|Single by Elvis Presley|
|from the album Jailhouse Rock|
|"Treat Me Nice"|
|Released||September 24, 1957|
|Recorded||April 30, 1957|
|Studio||Radio Recorders, Hollywood, California|
|Jerry Leiber and Mike Stoller|
|Jerry Leiber and Mike Stoller|
|Elvis Presley singles chronology|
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"Jailhouse Rock" is a song written by Jerry Leiber and Mike Stoller that first became a hit for Elvis Presley. RCA Victor released the song on a 45 rpm single on September 24, 1957, the song had a film release of Presley's motion picture under the same name, Jailhouse Rock.
Rolling Stone magazine included it at number 67 on its list of The 500 Greatest Songs of All Time and was named one of The Rock and Roll Hall of Fame's 500 Songs that Shaped Rock and Roll. In 2004, it finished at number 21 on AFI's 100 Years...100 Songs survey of top tunes in American cinema. On November 27, 2016, the Grammy Hall of Fame announced its induction, along with that of another 24 songs.
Presley's performance of the song in the film, choreographed as a dance routine involving himself and a large group of male prisoners, was featured among other classic MGM musical numbers in the 1994 documentary That's Entertainment! III. The film version differs from the single version of the song, featuring backing instrumentation and vocals not heard on the record.
Some of the characters named in the song are real people. Shifty Henry was a well-known LA musician, not a criminal. The Purple Gang was a real mob. "Sad Sack" was a U.S. Army nickname in World War II for a loser, which also became the name of a popular comic strip and comic book character.
According to Rolling Stone, Leiber and Stoller's "theme song for Presley's third movie was decidedly silly, the kind of tongue-in-cheek goof they had come up with for The Coasters. The King, however, sang it as straight rock & roll, overlooking the jokes in the lyrics (like the suggestion of gay romance when inmate Number 47 tells Number 3, 'You're the cutest jailbird I ever did see') and then introducing Scotty Moore's guitar solo with a cry so intense that the take almost collapses." Gender studies scholars cite the song for "its famous reference to homoerotics behind bars," while music critic Garry Mulholland writes, "'Jailhouse Rock' was always a queer lyric, in both senses." Douglas Brode writes of the filmed production number that it's "amazing that the sequence passed by the censors".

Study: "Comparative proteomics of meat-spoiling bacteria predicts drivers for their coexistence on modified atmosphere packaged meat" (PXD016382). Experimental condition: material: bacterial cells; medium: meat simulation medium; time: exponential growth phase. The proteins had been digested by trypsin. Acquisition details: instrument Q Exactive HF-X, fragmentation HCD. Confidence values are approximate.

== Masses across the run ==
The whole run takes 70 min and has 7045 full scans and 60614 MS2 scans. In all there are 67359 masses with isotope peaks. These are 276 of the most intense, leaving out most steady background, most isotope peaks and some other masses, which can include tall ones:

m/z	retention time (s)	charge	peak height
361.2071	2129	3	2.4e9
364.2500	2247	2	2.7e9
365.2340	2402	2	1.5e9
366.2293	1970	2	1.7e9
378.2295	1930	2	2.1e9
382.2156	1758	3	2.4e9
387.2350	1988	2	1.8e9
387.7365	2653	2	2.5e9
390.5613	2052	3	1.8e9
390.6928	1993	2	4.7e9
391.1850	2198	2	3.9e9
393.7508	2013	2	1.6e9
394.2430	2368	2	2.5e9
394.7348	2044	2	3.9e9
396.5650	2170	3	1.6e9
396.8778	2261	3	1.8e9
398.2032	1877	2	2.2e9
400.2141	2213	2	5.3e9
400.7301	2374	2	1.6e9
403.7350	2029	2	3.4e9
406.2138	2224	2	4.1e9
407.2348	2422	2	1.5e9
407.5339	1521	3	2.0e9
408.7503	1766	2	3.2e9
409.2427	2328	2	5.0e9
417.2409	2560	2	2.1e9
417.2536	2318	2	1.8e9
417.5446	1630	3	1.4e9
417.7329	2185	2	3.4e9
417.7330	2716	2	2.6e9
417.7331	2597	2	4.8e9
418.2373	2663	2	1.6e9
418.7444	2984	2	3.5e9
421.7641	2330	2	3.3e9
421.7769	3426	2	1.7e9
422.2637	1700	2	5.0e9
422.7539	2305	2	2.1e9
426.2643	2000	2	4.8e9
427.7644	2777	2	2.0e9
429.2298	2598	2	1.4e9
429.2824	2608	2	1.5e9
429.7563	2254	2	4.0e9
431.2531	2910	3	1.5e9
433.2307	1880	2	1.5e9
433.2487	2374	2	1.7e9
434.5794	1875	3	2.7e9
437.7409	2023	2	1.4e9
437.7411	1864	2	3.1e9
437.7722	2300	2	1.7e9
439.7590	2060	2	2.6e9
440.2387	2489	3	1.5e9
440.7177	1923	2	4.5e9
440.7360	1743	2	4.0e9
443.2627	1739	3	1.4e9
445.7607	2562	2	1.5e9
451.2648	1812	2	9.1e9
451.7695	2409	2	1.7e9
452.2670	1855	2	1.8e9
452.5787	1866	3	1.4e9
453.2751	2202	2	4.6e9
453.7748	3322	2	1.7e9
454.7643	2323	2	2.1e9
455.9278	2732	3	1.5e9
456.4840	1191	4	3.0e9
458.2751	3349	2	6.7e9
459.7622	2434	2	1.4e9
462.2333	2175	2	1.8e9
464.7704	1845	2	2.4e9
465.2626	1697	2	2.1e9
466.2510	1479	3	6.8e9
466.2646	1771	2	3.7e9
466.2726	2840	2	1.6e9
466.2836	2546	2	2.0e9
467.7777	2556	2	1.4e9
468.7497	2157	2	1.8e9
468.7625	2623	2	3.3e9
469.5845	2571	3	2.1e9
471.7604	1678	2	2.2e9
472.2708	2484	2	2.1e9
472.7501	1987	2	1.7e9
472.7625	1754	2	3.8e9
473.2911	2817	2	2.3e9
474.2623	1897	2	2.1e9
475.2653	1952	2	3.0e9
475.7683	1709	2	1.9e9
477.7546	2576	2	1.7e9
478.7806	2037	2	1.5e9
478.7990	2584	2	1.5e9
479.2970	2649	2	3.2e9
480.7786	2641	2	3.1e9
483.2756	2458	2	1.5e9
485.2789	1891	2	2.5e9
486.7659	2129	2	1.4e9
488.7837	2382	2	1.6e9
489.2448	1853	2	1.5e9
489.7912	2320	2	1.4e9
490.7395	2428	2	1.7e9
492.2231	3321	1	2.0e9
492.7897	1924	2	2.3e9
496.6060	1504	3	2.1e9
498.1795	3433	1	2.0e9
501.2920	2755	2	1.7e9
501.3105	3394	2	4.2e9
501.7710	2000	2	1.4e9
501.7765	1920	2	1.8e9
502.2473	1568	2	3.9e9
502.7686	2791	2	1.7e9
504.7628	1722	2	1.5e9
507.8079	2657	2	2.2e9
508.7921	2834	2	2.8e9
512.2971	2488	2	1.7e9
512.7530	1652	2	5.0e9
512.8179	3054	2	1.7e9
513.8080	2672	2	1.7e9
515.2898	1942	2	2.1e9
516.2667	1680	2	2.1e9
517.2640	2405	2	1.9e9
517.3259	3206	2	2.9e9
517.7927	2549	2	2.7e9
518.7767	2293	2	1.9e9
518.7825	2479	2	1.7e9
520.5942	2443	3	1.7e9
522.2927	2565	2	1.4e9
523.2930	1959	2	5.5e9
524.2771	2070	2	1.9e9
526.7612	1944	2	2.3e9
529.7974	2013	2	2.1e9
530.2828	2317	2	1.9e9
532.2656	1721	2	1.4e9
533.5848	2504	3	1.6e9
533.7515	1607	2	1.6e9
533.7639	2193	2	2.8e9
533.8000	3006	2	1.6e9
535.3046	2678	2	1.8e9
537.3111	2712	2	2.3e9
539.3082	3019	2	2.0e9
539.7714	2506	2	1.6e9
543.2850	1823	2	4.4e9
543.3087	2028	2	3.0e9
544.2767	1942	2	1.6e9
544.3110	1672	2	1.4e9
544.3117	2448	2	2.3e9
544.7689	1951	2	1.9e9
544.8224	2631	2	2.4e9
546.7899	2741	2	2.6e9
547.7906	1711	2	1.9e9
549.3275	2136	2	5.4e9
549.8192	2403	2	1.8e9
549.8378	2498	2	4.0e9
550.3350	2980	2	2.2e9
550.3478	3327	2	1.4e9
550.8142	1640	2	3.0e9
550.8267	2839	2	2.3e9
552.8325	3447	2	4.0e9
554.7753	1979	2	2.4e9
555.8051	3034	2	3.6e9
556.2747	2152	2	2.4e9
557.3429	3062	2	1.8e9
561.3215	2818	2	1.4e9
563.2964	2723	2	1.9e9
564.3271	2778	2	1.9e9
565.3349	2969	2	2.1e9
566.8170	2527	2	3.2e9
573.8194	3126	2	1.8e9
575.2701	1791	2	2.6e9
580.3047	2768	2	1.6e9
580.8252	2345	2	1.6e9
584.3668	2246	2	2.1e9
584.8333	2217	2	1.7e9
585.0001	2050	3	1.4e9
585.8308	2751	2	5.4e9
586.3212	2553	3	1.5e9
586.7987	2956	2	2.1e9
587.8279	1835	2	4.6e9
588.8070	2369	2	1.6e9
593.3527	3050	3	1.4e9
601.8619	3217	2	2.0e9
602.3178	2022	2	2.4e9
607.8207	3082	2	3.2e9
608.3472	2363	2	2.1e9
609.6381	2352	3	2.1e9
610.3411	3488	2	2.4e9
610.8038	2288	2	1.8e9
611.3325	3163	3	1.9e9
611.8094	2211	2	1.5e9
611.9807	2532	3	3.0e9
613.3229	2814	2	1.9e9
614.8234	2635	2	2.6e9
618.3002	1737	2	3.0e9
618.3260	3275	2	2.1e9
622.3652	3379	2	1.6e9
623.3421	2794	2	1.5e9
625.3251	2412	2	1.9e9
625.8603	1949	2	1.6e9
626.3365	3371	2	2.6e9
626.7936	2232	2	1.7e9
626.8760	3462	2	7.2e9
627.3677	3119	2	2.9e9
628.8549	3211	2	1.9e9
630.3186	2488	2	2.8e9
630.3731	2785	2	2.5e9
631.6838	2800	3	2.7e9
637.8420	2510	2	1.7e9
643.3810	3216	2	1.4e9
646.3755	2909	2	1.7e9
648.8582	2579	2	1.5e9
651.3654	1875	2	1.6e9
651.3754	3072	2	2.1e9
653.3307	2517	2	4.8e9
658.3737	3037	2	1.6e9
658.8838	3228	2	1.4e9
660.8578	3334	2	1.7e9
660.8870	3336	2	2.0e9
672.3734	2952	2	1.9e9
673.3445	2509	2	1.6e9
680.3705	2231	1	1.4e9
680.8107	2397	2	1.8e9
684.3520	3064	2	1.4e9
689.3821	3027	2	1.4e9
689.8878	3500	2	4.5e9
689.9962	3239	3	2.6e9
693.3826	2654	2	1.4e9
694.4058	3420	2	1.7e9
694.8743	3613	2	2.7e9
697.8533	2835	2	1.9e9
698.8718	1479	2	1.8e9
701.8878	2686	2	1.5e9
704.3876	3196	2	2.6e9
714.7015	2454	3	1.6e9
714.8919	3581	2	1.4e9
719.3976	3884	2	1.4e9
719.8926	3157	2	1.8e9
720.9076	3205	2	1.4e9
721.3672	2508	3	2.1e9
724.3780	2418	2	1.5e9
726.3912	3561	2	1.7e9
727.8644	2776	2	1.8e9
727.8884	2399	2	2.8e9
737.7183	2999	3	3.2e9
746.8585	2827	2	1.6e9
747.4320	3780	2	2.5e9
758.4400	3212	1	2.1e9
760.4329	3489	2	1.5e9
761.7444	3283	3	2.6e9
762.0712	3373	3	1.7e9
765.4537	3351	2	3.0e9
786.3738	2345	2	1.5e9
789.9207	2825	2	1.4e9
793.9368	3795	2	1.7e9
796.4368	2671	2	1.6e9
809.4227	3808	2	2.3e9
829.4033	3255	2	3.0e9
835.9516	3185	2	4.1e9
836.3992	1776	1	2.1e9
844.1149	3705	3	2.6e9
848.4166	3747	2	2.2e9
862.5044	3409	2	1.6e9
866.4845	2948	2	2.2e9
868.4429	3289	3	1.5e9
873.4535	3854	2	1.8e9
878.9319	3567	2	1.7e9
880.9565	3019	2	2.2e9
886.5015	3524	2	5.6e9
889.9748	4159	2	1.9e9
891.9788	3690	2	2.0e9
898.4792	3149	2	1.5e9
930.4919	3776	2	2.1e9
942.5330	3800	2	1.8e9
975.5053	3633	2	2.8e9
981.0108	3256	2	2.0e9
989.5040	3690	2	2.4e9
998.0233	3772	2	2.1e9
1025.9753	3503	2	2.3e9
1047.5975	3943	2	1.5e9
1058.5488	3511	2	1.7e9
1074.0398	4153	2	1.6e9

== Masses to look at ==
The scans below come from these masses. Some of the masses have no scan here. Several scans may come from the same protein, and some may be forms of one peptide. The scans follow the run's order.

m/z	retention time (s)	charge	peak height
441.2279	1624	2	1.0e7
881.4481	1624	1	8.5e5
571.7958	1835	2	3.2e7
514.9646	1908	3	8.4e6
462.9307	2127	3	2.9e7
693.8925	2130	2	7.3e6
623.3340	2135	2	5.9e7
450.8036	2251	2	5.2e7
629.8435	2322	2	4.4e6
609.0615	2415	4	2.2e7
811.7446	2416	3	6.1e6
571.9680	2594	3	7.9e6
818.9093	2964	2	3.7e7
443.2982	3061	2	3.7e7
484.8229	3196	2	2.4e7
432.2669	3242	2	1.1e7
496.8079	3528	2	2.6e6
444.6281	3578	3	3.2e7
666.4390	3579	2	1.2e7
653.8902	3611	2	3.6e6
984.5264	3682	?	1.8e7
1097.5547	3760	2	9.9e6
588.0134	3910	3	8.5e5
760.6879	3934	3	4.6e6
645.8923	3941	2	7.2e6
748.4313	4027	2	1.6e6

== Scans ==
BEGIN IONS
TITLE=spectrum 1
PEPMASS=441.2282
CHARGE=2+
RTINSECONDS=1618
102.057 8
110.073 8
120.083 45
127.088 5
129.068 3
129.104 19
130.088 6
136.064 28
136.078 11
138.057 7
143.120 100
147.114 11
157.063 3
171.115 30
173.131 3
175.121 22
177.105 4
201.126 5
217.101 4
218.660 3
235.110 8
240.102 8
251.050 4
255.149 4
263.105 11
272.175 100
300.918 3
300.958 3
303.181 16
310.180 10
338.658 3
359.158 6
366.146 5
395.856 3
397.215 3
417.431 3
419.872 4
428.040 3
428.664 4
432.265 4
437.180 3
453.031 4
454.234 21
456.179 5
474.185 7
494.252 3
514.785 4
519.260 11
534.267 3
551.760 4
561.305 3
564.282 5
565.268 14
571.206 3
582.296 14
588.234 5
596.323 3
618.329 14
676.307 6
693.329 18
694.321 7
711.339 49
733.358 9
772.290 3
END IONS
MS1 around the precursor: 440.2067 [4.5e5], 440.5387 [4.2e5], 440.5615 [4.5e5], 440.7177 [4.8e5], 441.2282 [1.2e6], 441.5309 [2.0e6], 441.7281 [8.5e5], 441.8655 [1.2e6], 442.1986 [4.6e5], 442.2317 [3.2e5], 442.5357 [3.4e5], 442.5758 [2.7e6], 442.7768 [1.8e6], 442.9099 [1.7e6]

The single, with its B-side "Treat Me Nice" (another song from the film's soundtrack) was a US number one hit for seven weeks in the fall of 1957, and a UK number one hit for three weeks early in 1958. It was the first record to enter the UK charts at number one. In addition, "Jailhouse Rock" spent one week at the top of the US country charts, and reached the number one position on the R&B chart.
Also in 1957, "Jailhouse Rock" was the lead song in an EP (extended play single), together with other songs from the film, namely "Young and Beautiful," "I Want to be Free," "Don't Leave Me Now," and "(You're So Square) Baby I Don't Care" (but with "Treat Me Nice" omitted). It topped the Billboard EP charts, eventually selling two million copies and earning a double-platinum RIAA certification.
In 2005, the song was re-released in the UK and reached number one for a single week, when it became the lowest-selling number one in UK history, and the first to enter at number one twice.
Sales and certifications
The Beatles regularly performed "Jailhouse Rock" starting in 1958 (as The Quarrymen) and continuing all the way through 1960 with John Lennon on lead vocal; no recording is known to survive.Quarryman Len Garry (in his book "John, Paul & Me - Before The Beatles" p. 168) states that the group actually started performing the song in 1957.
"Jailhouse Rock" was performed regularly in a medley along with many old rock and roll hits by Queen as early as 1970 and was the opening song on Queen's 1979 Crazy Tour and the 1980 North American tour for The Game.
It is the last song in the motion picture The Blues Brothers. The song is featured in the 1995 film Casper and the 2006 animated television film Leroy & Stitch. American Idol Season 5 contestant Taylor Hicks performed it on May 9, 2006, and Season 7 contestant Danny Noriega performed it on February 20, 2008. In an episode of Full House, Jesse and Becky sing this song at their wedding reception.
In 1975 ZZ Top covered Jailhouse Rock on their fourth album, Fandango!
Swiss artists Bo Katzman (de) and the Soul Cats cover the song as Jailhouse Rap on their 1990 CD The Wonderful World of the Soul Cats in a mash up/medley with Rock Everybody by M. Davis/J. Josea and Tutti Frutti. The song is unrelated to the similarly named Fat Boys' song.
Figure skating world champion Javier Fernández performed part of his Elvis Presley free program to "Jailhouse Rock" during the 2016-17 season, when he won his 5th consecutive European Championships gold medal. The program also included sections of "Trouble" and "Fever".